As for wraps and slings I can’t comment as I’ve never used them but here are some websites and shop.

Daisy Days Hamilton,ON
Gorgeous Baby Vancouver
Birth Source Edmonton,AB
BabyBinBoutique, Winnipeg, MB
Nutured Baby, Halifax, NS
Evymama, Toronto,ON
Pax Baby, USA

Erica is a blogger and member of the BornFree Mom Panel


  • Hester said:

    Hey, what do you think about the ergo carrier for an older baby 6 months and up?

  • Sarah Ahmad said:

    Wow interesting article. Did not realize it was not good for babies to have their legs dangling as they do in most carriers I have seen on the market.

  • Erica said:

    @Sarah, well most brands that you see like that are Baby Bjorn, Snuggli, Infantino’s, Belle Baby carriers.

    The ones that I recommended don’t have the legs dangling down which is why I wanted to bring awareness to let parents know there are other carriers besides those awful ones.

    At one baby store in Toronto I mentioned that to the sales person and they were fully aware that Baby Bjorn was a terrible carrier because of that but people know the brand.

    Thanks for your comment.

    @ HESTER: I am personally not a fan of Ergo. Plus I have heard their business practices are not that good…Don’t know how much of it is true but I’ve had one and gave it away. I don’t like how high it sits I guess the bands width and when your child gets into the arching back phase and such I found in my experience it didn’t offer much support.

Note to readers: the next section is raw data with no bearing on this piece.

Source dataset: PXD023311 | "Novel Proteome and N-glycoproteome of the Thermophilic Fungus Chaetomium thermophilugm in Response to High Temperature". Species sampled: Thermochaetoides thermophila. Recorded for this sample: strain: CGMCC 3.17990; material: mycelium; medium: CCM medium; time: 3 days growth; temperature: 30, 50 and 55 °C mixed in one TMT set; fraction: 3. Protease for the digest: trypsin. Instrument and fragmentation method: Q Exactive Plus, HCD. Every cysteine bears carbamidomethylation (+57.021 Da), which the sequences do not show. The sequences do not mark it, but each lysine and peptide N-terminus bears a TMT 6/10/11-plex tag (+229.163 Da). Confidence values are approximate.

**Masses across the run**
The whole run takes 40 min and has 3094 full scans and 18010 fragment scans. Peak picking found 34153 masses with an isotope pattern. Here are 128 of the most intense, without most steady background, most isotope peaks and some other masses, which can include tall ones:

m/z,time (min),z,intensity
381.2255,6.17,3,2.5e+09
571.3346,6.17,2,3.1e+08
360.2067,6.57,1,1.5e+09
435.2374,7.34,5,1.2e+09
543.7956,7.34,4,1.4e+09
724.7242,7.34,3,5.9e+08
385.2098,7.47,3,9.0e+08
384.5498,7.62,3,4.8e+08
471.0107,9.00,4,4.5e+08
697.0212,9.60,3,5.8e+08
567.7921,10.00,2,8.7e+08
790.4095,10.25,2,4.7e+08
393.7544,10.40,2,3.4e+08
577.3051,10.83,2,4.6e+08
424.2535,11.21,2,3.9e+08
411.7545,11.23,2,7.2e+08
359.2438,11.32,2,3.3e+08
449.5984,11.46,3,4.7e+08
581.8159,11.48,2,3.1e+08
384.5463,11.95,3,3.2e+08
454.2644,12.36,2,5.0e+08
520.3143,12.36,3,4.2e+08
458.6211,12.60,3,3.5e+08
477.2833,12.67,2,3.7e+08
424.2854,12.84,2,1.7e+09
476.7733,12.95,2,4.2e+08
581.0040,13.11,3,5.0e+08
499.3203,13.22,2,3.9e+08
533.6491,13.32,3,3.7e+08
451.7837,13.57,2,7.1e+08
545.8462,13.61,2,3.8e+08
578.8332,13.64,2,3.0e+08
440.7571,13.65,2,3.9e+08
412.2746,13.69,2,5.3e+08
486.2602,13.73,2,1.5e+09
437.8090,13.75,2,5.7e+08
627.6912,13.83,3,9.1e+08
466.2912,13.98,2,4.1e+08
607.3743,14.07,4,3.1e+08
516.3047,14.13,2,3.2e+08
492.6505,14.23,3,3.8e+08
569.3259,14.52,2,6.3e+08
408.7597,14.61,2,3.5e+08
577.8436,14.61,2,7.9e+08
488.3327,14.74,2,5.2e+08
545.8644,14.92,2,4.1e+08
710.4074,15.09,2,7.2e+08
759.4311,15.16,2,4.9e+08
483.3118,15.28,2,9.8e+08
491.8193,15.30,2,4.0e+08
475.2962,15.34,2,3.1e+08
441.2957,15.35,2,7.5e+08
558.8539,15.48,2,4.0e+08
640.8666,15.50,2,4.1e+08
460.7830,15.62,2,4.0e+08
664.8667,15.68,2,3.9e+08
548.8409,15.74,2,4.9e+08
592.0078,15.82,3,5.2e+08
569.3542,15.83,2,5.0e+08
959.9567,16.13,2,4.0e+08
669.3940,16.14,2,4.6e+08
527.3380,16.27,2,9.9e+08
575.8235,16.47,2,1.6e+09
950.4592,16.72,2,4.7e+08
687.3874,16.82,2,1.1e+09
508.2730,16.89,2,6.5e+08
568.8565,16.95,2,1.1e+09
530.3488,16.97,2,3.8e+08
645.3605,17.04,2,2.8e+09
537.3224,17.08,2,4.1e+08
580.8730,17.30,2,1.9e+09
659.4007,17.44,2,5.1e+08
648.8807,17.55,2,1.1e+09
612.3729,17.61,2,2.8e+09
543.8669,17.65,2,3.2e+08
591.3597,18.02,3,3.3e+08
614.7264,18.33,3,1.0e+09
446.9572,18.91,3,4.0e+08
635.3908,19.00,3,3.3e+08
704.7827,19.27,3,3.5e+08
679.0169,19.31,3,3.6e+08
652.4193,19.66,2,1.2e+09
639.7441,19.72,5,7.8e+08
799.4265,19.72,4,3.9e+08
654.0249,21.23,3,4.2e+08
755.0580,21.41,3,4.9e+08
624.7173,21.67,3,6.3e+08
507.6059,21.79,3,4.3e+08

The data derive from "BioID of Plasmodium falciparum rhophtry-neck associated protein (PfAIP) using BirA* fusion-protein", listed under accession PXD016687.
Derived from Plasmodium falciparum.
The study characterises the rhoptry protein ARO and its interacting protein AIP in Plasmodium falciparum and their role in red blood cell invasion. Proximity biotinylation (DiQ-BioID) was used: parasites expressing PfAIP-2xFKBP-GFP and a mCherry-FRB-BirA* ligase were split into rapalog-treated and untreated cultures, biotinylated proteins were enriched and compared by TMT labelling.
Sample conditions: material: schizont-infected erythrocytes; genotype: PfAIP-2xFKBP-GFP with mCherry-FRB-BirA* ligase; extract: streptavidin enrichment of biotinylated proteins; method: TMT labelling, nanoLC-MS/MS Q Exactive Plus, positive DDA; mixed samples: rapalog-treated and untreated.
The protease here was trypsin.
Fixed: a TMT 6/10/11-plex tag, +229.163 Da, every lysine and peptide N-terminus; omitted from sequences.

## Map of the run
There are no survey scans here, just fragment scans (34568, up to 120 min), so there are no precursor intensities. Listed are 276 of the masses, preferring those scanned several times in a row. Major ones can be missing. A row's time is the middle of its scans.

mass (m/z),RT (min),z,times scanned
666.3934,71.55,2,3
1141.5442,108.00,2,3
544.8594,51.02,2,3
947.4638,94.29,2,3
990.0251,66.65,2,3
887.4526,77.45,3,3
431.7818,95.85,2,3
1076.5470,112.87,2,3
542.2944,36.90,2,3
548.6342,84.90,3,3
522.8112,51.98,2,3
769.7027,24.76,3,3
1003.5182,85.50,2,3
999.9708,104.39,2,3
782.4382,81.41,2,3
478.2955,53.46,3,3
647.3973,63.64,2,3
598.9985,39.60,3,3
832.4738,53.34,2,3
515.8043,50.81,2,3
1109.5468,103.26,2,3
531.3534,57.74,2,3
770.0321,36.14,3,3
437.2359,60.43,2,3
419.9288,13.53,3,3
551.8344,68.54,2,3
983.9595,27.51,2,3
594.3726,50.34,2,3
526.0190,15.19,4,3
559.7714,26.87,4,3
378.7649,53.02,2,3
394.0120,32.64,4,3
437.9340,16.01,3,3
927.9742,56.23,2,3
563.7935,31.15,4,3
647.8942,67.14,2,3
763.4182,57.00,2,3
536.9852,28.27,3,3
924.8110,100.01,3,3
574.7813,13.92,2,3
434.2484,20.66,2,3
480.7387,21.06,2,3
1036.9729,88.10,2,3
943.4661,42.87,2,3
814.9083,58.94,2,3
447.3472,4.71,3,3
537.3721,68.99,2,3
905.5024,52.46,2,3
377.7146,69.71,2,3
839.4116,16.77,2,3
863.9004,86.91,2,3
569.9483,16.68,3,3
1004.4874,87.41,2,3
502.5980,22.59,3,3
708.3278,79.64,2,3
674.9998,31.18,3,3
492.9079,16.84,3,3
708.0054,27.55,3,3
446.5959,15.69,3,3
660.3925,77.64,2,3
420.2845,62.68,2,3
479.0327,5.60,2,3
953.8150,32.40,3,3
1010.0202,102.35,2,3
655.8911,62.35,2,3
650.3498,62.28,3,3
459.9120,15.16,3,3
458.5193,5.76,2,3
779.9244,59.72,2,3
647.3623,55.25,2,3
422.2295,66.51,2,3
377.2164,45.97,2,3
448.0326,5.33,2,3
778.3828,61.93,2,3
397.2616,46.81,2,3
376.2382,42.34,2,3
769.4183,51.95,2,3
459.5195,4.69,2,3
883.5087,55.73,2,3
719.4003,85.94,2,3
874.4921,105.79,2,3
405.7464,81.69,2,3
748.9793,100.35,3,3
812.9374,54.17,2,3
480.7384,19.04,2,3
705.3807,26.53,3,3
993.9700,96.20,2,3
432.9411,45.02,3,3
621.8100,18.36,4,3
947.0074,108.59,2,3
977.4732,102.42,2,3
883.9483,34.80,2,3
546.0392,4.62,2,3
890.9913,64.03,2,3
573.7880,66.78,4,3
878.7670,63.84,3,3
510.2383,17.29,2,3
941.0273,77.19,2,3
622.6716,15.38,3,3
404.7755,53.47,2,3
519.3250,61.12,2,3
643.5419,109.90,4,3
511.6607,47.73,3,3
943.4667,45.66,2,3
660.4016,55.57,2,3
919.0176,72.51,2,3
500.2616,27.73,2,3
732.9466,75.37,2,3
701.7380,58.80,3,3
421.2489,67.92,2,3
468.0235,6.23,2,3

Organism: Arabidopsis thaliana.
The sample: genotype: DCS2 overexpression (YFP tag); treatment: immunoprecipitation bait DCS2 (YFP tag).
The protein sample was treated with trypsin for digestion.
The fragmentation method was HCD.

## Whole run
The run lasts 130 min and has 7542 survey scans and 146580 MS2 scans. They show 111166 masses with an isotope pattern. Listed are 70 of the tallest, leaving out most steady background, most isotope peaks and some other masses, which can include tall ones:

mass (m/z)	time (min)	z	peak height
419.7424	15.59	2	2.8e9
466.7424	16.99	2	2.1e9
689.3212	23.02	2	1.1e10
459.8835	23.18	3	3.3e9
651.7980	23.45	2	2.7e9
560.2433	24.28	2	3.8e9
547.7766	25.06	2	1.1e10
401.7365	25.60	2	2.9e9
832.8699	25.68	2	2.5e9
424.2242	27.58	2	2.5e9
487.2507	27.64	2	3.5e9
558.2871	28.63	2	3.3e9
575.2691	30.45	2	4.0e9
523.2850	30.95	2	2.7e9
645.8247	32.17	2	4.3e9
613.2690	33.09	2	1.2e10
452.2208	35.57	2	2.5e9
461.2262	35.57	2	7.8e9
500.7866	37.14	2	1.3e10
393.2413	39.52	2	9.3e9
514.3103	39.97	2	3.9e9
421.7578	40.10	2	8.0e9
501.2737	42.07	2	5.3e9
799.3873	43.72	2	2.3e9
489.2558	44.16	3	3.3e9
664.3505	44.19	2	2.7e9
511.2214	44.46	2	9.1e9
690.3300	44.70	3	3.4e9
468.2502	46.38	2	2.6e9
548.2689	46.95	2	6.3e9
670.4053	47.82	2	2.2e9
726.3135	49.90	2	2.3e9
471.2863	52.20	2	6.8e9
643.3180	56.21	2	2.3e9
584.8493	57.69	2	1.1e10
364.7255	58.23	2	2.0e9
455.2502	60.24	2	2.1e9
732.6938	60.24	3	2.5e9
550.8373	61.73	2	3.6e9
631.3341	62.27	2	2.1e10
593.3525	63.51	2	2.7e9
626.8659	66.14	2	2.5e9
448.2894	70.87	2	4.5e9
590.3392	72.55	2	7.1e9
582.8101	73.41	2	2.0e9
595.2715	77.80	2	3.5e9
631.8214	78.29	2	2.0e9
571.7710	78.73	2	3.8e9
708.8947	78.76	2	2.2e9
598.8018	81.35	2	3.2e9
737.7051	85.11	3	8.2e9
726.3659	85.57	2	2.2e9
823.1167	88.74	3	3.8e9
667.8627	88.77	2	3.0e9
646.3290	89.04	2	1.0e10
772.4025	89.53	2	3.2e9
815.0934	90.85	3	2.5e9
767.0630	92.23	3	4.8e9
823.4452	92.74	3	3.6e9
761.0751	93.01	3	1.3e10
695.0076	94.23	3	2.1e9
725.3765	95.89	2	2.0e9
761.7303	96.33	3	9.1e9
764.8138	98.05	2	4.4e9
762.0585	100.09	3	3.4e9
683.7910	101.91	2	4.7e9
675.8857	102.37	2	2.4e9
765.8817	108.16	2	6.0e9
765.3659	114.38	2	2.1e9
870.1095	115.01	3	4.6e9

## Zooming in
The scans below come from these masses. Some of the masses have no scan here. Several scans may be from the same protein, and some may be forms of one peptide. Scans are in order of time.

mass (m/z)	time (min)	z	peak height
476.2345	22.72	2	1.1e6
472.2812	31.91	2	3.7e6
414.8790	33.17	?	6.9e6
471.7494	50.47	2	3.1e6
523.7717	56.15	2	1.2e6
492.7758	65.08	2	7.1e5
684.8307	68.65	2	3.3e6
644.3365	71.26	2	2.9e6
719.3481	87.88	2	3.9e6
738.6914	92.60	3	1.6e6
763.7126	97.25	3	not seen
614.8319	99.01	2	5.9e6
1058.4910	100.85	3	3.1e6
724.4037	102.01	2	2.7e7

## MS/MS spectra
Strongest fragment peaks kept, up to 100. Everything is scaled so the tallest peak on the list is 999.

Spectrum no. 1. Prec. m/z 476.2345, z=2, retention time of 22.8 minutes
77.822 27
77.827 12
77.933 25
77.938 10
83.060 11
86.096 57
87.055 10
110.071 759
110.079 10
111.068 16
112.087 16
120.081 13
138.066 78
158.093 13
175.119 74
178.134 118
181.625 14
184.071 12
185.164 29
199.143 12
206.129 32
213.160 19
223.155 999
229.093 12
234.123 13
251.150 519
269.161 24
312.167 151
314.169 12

Plus if you have a younger baby you have to buy additional things like an infant insert.

    Here’s my review on Manduca which I think is the cats meow in carriers as it comes with an infant insert and hoody’s. Beco carrier can be a hip pad as well when folded, another fab carrier is their Butter fly II Model.


  • Angie Barkhouse said:

    I used the Sleepy wrap when my babe was smaller and now I have an Ergo which I am pretty happy with for both the back and hip carry. I’m quite short in the torso and I found the Manduca to be uncomfortable on the back. Erica, what are your thoughts on a more basic, homemade sling? I’m thinking it will be more convenient for popping in and out of the car running errands. Thanks for the info!

  • Erica said:

    @Angie, as long as baby is safe and in a proper position go for it and you have the right size. Would you do a Mei Tai?
    Actually, I did have a New Native sling but I found an SCC much easier to put on.

    A lot of slings got a bad rap because of what happened with Infantino a year and half ago.

  • Julia said:

    What do you think of the Pikkolo compared to the Manduca? Btw, it’s really difficult to find a Manduca to try in Toronto!

  • Erica said:

    I don’t know the Pikkolo :) But I am the only retailer – online merchant that carries Manduca in Toronto :)